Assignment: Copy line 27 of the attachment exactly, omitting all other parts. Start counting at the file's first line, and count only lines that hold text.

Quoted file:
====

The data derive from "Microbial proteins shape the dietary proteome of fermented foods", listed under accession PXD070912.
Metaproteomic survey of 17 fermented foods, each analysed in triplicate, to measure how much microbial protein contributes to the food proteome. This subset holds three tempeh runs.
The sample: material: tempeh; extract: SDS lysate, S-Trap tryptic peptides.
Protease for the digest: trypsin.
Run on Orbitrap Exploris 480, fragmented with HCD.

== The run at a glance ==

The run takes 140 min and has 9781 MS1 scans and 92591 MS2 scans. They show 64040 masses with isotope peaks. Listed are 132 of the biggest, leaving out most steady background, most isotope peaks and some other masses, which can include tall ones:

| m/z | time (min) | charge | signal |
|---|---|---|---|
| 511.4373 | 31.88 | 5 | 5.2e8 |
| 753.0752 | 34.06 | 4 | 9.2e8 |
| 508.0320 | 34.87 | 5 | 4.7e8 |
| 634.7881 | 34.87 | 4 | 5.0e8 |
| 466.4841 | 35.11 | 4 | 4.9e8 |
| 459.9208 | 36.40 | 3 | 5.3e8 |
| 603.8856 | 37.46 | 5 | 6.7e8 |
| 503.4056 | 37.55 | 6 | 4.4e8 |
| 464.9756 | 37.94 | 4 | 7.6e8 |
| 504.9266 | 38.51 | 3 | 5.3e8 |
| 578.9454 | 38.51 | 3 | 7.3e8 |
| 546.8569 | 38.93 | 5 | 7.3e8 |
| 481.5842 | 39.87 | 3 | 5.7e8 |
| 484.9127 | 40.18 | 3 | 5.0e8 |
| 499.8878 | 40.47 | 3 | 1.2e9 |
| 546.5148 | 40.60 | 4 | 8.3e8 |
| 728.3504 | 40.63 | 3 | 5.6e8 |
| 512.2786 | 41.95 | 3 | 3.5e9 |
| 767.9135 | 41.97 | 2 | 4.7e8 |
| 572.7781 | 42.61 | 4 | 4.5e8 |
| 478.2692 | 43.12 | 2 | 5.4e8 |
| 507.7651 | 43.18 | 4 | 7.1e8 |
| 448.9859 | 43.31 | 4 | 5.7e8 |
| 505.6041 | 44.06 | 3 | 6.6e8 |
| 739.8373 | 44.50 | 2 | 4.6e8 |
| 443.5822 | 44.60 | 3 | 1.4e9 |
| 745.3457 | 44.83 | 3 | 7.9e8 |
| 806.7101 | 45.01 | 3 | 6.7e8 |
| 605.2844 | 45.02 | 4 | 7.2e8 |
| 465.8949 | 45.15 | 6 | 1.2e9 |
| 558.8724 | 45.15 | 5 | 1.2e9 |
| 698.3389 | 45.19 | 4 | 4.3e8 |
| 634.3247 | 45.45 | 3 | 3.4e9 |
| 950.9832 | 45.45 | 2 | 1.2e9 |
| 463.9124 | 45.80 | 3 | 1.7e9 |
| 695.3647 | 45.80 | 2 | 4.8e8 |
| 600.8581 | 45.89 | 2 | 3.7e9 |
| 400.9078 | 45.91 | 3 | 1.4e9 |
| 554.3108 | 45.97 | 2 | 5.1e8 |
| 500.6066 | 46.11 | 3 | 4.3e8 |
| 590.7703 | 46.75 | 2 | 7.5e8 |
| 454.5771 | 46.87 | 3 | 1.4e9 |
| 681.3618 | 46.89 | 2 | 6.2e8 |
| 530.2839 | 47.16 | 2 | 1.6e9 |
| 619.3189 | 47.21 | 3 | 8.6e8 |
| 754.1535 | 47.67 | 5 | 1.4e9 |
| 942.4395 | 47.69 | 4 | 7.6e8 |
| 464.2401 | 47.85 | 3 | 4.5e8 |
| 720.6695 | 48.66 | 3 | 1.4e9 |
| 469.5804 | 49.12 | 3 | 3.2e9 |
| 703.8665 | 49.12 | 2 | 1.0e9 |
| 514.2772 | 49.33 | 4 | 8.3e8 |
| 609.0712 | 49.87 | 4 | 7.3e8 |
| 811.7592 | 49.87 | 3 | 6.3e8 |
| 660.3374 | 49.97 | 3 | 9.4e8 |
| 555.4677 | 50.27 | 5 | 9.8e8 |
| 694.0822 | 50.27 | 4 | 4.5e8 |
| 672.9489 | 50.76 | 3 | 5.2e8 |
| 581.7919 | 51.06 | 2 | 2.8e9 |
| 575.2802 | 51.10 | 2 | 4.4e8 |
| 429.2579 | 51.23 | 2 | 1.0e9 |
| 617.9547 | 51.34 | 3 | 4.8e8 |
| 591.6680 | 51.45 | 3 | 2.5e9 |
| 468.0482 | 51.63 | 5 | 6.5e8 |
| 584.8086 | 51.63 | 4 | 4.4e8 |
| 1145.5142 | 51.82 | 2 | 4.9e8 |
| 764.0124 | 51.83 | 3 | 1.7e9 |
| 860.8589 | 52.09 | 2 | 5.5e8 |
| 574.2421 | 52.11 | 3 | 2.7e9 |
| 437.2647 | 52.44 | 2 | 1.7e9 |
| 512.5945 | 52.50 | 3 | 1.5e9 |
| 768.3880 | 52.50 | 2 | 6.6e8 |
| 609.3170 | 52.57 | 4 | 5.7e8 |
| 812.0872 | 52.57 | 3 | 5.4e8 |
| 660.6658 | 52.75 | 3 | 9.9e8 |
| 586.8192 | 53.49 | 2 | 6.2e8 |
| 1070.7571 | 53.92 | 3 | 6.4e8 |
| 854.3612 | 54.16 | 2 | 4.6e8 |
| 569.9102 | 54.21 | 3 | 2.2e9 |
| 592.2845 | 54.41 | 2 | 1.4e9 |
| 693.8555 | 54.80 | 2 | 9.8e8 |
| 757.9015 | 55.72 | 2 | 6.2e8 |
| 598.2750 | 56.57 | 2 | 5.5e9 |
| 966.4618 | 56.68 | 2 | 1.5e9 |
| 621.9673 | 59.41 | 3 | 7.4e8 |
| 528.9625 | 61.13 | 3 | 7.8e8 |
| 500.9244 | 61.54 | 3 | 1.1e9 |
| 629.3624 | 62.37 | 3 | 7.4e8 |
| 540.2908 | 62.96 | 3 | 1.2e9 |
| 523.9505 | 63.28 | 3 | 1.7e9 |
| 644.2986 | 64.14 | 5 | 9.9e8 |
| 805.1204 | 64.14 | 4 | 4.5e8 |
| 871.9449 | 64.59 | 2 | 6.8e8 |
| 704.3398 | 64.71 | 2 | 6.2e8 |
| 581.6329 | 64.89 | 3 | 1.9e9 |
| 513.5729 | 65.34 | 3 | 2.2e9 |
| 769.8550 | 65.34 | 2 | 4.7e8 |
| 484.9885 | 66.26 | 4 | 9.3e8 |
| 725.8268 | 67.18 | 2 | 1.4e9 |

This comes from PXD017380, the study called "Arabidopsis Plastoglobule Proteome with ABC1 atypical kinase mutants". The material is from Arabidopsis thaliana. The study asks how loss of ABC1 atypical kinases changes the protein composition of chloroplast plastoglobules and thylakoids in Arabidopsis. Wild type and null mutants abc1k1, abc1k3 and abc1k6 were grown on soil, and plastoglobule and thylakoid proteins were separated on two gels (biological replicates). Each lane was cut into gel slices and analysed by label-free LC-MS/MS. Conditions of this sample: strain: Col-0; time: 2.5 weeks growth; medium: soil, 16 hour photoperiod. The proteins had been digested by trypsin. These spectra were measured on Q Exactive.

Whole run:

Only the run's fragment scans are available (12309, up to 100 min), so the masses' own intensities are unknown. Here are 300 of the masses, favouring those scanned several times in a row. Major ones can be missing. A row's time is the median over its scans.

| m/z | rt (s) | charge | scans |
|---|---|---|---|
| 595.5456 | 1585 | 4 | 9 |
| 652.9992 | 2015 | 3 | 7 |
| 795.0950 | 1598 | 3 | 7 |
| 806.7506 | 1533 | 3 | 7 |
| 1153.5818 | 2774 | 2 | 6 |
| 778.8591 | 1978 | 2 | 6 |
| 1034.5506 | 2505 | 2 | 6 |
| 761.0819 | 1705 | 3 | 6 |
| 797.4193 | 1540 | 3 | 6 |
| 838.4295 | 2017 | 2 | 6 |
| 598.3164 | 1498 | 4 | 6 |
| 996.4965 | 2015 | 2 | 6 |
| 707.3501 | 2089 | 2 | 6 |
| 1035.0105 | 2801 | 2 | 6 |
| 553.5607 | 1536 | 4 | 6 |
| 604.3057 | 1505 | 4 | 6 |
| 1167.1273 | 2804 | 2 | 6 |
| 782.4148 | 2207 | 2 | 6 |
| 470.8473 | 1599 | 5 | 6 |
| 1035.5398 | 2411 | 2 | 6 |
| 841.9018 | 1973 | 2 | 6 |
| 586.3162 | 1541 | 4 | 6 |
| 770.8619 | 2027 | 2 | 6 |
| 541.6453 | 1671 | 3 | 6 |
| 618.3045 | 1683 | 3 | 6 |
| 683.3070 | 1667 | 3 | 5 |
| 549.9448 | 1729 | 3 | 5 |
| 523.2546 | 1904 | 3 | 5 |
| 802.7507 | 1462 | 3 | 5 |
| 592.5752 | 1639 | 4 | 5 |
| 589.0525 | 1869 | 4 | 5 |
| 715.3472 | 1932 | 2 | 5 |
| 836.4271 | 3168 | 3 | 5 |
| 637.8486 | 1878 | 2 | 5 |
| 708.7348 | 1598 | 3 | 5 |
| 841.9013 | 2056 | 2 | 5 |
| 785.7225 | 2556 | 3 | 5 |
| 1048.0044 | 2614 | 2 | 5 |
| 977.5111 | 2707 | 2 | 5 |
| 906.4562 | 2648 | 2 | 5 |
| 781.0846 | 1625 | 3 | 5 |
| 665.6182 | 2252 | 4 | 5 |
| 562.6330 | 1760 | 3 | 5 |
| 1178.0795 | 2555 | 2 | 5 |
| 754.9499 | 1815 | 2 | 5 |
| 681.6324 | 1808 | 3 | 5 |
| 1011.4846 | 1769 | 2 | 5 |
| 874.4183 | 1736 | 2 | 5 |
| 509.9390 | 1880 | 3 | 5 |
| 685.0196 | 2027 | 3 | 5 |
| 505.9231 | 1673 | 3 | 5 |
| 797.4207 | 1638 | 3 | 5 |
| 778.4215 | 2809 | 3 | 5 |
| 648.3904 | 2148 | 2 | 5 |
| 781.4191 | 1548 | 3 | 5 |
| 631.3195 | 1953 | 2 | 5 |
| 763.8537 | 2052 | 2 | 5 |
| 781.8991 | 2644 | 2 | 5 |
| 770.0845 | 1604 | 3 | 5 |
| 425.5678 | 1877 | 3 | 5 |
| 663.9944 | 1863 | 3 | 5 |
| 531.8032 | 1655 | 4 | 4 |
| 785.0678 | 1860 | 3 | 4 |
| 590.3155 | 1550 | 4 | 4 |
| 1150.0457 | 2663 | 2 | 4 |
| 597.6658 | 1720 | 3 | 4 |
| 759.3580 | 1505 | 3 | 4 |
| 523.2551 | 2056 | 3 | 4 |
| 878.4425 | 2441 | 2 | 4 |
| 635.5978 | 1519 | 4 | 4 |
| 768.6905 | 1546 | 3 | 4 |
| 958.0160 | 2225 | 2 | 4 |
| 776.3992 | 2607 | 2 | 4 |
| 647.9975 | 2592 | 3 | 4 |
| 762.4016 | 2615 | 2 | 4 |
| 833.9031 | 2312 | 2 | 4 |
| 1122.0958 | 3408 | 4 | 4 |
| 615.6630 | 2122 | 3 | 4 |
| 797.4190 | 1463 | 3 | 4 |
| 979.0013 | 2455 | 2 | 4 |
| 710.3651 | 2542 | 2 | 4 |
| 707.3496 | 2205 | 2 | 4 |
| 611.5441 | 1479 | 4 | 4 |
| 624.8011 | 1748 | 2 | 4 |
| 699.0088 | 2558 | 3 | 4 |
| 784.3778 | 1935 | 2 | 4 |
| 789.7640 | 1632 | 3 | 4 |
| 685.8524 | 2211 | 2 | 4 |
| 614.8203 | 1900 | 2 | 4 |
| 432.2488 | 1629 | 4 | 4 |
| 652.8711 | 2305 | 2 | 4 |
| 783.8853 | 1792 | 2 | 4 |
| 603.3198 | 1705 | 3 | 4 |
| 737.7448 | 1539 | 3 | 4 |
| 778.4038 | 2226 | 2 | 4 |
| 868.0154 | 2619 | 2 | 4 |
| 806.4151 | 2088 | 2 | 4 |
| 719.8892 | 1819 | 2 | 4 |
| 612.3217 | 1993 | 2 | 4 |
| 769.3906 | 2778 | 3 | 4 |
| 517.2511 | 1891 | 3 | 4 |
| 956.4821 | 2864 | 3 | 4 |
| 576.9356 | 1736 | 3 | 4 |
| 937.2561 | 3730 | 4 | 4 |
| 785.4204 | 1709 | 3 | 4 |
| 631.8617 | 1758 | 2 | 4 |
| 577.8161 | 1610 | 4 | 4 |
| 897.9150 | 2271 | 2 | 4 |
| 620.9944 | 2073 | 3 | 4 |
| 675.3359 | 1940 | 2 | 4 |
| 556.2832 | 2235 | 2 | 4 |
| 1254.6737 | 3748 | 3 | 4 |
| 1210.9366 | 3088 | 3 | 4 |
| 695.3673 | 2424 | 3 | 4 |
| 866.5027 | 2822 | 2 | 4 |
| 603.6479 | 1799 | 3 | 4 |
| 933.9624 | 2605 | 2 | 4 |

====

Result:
| 512.2786 | 41.95 | 3 | 3.5e9 |